The presence of any member of the Grateful Dead brings out old tourheads and younger fans who wish they’d been on the bus back in the day. At the Boulder Theater Saturday night, Bob Weir shared the stage with Black Crowes singer Chris Robinson and folk artist Jackie Greene, who has been carving out a niche for himself with former Dead musicians, as he also played with Phil Lesh at the 1stBank Center in February.
Walking up to the venue Saturday night, I was serenaded by someone doing an off-key version of Bob Dylan’s “When I Paint My Masterpiece,” offered “free hugs,” and navigated past dozens of fans begging for a miracle ticket. It seems that some things about a Dead-related event simply don’t change.
Except perhaps the music. While Furthur gives the faithful what they want (the closest to Jerry they can get), Weir, Robinson and Greene take a variety of Dead standards and other songs and give them a unique spin, bringing in bluegrass, folk and blues elements while strumming on acoustic guitars and, in the case of Greene, a banjo and mandolin. Hearing Weir stretch into unfamiliar places is a treat, and Robinson’s vocals and Greene’s melodic strumming breathe new life into the tunes.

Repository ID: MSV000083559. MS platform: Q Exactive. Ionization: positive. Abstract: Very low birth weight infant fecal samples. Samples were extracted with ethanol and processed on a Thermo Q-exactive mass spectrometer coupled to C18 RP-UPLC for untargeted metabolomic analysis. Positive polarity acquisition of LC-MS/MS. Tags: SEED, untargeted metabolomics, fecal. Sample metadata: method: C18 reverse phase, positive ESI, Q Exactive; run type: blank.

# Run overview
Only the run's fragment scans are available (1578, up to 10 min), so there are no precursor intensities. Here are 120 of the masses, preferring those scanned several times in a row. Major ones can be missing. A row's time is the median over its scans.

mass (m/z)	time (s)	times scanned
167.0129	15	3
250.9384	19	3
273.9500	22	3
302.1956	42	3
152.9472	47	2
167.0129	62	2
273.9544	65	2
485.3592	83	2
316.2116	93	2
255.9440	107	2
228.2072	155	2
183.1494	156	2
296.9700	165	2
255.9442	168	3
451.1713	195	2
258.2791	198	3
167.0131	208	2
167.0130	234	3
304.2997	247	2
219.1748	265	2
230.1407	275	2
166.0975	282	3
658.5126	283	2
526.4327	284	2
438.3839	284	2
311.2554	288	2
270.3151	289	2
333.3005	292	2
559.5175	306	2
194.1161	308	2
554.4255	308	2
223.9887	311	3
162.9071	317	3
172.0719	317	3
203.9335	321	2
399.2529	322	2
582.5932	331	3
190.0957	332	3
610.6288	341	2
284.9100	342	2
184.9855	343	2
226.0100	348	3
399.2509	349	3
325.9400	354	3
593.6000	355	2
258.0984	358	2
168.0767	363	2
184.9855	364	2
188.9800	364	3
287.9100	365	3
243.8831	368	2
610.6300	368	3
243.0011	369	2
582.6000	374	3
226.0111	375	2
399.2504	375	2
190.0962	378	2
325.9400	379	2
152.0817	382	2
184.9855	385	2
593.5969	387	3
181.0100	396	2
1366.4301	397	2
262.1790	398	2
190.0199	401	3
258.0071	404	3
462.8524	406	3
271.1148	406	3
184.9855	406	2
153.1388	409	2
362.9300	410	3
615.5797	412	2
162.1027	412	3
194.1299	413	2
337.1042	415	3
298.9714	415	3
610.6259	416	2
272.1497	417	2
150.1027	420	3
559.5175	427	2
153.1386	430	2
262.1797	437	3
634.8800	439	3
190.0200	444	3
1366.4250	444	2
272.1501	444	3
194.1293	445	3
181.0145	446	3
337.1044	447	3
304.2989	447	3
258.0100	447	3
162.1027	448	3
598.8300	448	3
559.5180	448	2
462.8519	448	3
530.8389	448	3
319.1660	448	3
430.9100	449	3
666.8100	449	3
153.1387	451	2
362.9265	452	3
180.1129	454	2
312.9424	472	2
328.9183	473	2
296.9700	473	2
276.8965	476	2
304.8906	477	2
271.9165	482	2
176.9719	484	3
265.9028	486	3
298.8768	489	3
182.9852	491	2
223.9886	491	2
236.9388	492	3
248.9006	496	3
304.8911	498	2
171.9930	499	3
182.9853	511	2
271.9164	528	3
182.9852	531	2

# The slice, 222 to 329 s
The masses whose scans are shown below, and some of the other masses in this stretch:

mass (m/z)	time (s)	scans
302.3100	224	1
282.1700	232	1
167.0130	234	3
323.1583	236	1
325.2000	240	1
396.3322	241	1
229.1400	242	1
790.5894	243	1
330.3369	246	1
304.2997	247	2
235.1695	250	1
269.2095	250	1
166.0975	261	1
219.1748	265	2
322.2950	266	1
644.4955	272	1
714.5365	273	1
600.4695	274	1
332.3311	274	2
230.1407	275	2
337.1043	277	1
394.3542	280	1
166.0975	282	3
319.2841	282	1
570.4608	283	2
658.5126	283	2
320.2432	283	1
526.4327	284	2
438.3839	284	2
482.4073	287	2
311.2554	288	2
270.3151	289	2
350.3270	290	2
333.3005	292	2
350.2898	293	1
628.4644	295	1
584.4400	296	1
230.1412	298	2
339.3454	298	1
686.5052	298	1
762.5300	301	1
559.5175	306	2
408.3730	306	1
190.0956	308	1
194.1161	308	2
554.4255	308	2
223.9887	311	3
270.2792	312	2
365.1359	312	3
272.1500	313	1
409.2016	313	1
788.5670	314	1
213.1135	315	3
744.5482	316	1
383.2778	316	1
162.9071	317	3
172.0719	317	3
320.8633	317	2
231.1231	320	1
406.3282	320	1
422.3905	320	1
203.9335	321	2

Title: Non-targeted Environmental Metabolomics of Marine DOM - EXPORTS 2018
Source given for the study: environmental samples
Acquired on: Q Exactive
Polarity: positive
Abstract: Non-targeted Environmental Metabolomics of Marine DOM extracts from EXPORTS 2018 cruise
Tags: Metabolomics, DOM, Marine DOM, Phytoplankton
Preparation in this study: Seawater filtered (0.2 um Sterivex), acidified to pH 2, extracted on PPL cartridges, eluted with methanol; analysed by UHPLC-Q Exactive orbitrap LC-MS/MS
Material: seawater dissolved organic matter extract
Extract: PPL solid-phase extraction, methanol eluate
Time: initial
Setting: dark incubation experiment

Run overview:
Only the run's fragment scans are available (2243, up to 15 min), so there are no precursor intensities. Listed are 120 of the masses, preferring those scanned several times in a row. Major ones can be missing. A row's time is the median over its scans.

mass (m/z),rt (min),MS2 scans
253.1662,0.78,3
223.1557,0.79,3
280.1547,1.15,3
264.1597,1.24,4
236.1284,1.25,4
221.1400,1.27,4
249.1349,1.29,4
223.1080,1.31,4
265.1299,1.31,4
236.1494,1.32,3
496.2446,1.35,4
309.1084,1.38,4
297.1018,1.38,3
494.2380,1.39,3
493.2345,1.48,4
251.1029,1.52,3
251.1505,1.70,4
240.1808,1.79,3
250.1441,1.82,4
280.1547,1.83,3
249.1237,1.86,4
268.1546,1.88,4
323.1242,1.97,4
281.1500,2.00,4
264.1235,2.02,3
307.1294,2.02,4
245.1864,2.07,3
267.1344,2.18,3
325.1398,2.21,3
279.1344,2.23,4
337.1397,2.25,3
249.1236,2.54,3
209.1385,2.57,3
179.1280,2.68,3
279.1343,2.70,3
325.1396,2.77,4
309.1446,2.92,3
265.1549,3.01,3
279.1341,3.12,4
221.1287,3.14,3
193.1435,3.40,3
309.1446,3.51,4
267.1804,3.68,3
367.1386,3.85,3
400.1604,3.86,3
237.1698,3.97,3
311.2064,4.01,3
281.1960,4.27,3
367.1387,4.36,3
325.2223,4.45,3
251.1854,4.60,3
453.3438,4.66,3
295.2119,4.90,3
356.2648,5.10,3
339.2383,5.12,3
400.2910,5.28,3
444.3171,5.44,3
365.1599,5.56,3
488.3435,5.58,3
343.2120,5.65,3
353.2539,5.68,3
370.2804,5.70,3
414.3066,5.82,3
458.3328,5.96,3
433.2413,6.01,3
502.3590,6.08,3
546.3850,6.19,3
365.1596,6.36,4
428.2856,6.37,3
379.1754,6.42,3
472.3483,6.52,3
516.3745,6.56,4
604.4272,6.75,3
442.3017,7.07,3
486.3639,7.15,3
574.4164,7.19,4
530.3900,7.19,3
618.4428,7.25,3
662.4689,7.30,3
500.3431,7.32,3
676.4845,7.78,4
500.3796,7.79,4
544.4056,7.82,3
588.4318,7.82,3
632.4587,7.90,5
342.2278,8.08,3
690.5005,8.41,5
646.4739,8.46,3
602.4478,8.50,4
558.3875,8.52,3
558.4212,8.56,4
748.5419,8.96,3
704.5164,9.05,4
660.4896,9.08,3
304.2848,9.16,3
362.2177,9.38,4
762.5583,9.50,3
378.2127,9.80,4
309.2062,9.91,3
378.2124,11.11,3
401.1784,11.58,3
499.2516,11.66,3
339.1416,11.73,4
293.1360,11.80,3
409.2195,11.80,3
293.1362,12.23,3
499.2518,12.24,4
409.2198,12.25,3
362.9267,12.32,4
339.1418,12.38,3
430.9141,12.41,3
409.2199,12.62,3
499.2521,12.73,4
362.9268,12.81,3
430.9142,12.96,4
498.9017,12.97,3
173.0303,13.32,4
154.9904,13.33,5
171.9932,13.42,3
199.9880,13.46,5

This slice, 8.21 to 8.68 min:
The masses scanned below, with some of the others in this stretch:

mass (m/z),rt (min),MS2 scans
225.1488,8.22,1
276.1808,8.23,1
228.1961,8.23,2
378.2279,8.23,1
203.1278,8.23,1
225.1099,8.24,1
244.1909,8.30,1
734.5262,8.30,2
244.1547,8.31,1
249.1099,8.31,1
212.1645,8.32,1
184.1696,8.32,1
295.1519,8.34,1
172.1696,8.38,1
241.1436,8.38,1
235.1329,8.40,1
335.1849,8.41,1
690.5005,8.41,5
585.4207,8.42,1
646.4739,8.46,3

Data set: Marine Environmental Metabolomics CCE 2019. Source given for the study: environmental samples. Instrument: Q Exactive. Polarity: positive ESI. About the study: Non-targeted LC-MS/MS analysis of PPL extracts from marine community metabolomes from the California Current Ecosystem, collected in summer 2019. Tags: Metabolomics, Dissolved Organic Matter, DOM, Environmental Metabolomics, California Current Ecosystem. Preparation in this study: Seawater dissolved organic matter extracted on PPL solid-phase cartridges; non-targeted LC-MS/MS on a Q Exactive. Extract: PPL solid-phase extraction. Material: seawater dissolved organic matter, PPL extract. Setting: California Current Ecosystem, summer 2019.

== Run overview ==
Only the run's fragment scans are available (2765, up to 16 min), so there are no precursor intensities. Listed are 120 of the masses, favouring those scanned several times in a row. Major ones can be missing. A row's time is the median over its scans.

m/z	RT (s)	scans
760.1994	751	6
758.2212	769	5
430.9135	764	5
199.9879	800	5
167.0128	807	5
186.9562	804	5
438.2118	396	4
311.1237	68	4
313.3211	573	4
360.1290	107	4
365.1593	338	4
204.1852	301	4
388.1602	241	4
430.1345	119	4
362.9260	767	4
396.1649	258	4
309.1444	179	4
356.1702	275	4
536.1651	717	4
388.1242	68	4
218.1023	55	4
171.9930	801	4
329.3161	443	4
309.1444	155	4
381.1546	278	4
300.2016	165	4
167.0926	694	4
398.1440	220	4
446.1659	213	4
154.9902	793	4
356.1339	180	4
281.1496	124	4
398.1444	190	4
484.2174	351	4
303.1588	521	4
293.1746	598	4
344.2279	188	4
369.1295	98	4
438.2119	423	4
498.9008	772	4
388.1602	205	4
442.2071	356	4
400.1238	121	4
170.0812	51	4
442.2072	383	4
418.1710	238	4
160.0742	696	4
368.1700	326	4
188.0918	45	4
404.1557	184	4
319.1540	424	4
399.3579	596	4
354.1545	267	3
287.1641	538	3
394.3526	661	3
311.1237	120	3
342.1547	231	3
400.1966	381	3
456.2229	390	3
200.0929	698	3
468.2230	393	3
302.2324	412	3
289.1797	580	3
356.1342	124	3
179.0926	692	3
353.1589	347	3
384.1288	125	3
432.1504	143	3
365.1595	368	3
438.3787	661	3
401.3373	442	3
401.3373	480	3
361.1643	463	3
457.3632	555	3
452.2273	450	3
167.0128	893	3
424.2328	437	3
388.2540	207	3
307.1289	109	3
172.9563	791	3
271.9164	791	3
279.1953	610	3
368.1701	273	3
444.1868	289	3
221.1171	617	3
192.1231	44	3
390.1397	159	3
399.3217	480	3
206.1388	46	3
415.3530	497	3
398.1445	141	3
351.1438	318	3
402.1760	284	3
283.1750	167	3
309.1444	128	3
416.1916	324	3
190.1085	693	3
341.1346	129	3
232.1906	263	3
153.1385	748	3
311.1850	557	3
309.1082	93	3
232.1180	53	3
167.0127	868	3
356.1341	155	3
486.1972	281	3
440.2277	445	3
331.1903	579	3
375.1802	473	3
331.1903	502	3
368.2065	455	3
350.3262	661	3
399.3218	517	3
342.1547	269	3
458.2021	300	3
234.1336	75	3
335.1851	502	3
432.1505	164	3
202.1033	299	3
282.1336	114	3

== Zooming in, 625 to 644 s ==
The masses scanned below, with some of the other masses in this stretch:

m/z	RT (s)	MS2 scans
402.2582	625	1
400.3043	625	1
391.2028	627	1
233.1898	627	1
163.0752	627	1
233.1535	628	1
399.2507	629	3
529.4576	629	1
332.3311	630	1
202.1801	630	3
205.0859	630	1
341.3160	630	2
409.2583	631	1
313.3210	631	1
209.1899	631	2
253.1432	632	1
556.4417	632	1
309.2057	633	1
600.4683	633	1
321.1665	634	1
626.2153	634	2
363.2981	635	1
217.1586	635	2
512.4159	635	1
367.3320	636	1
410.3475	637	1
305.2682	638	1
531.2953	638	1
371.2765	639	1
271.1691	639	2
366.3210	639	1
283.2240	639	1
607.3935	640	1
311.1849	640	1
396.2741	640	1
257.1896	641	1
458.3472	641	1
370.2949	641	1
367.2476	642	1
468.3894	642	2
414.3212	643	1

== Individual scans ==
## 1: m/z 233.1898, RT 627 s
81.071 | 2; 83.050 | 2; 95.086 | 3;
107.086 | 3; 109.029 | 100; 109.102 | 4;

The trio opened the first of two sets with “Truckin'” with Weir singing the well-worn road ballad in fine style. From there, many of the vocal duties were split, often in the same song. Greene stepped into mountain ballad terrain on “Love Please Come Home,” while Robinson, wearing a Colorado flag T-shirt, showcased his outstanding pipes on “East Virginia Blues.”
It would have been easy for the trio to tread water and keep everybody in attendance happy, but instead, they ended the first set with each member playing two songs completely solo. Greene ripped into “Gone Wonderin'” while Robinson’s take on “Lost My Driving Wheel” hit all the right emotional buttons.
Weir then came on for his solo spot, taking the Boulder Theater on a journey with the intricate “Weather Report Suite” and “Let It Grow,” which he said he did by request. While he flubbed a couple of notes on the technically-demanding intro, he quickly steadied, and picked up steam on “Let It Grow.”
After a relatively short set break, the three charged back in the second set, hitting great vocal harmonies on “Deal” before launching into a brilliant rendition of “Dark Star.” On “Death Don’t Have No Mercy,” they crushed the dynamics, alternating whisper-quiet verses with transcendent vocal harmonies on the chorus.
The rest of the set was more standard, including the obligatory “One More Saturday Night,” and a somewhat lackluster “Ripple” encore that gave the audience plenty of room to sing along.
Love Please Come Home
East Virginia Blues
Reflections Of A Broken Mirror
Lost My Driving Wheel
Weather Report Suite >
Let It Grow
Wake Up Little Susie
Dark Star >
Death Don’t Have No Mercy >
Easy To Slip
Knockin’ On Heaven’s Door
One More Saturday Night
Joshua Elioseff is a Boulder based photographer of everything, a self-professed music junkie and regular contributor to Reverb. Check his photos out on Facebook or his website.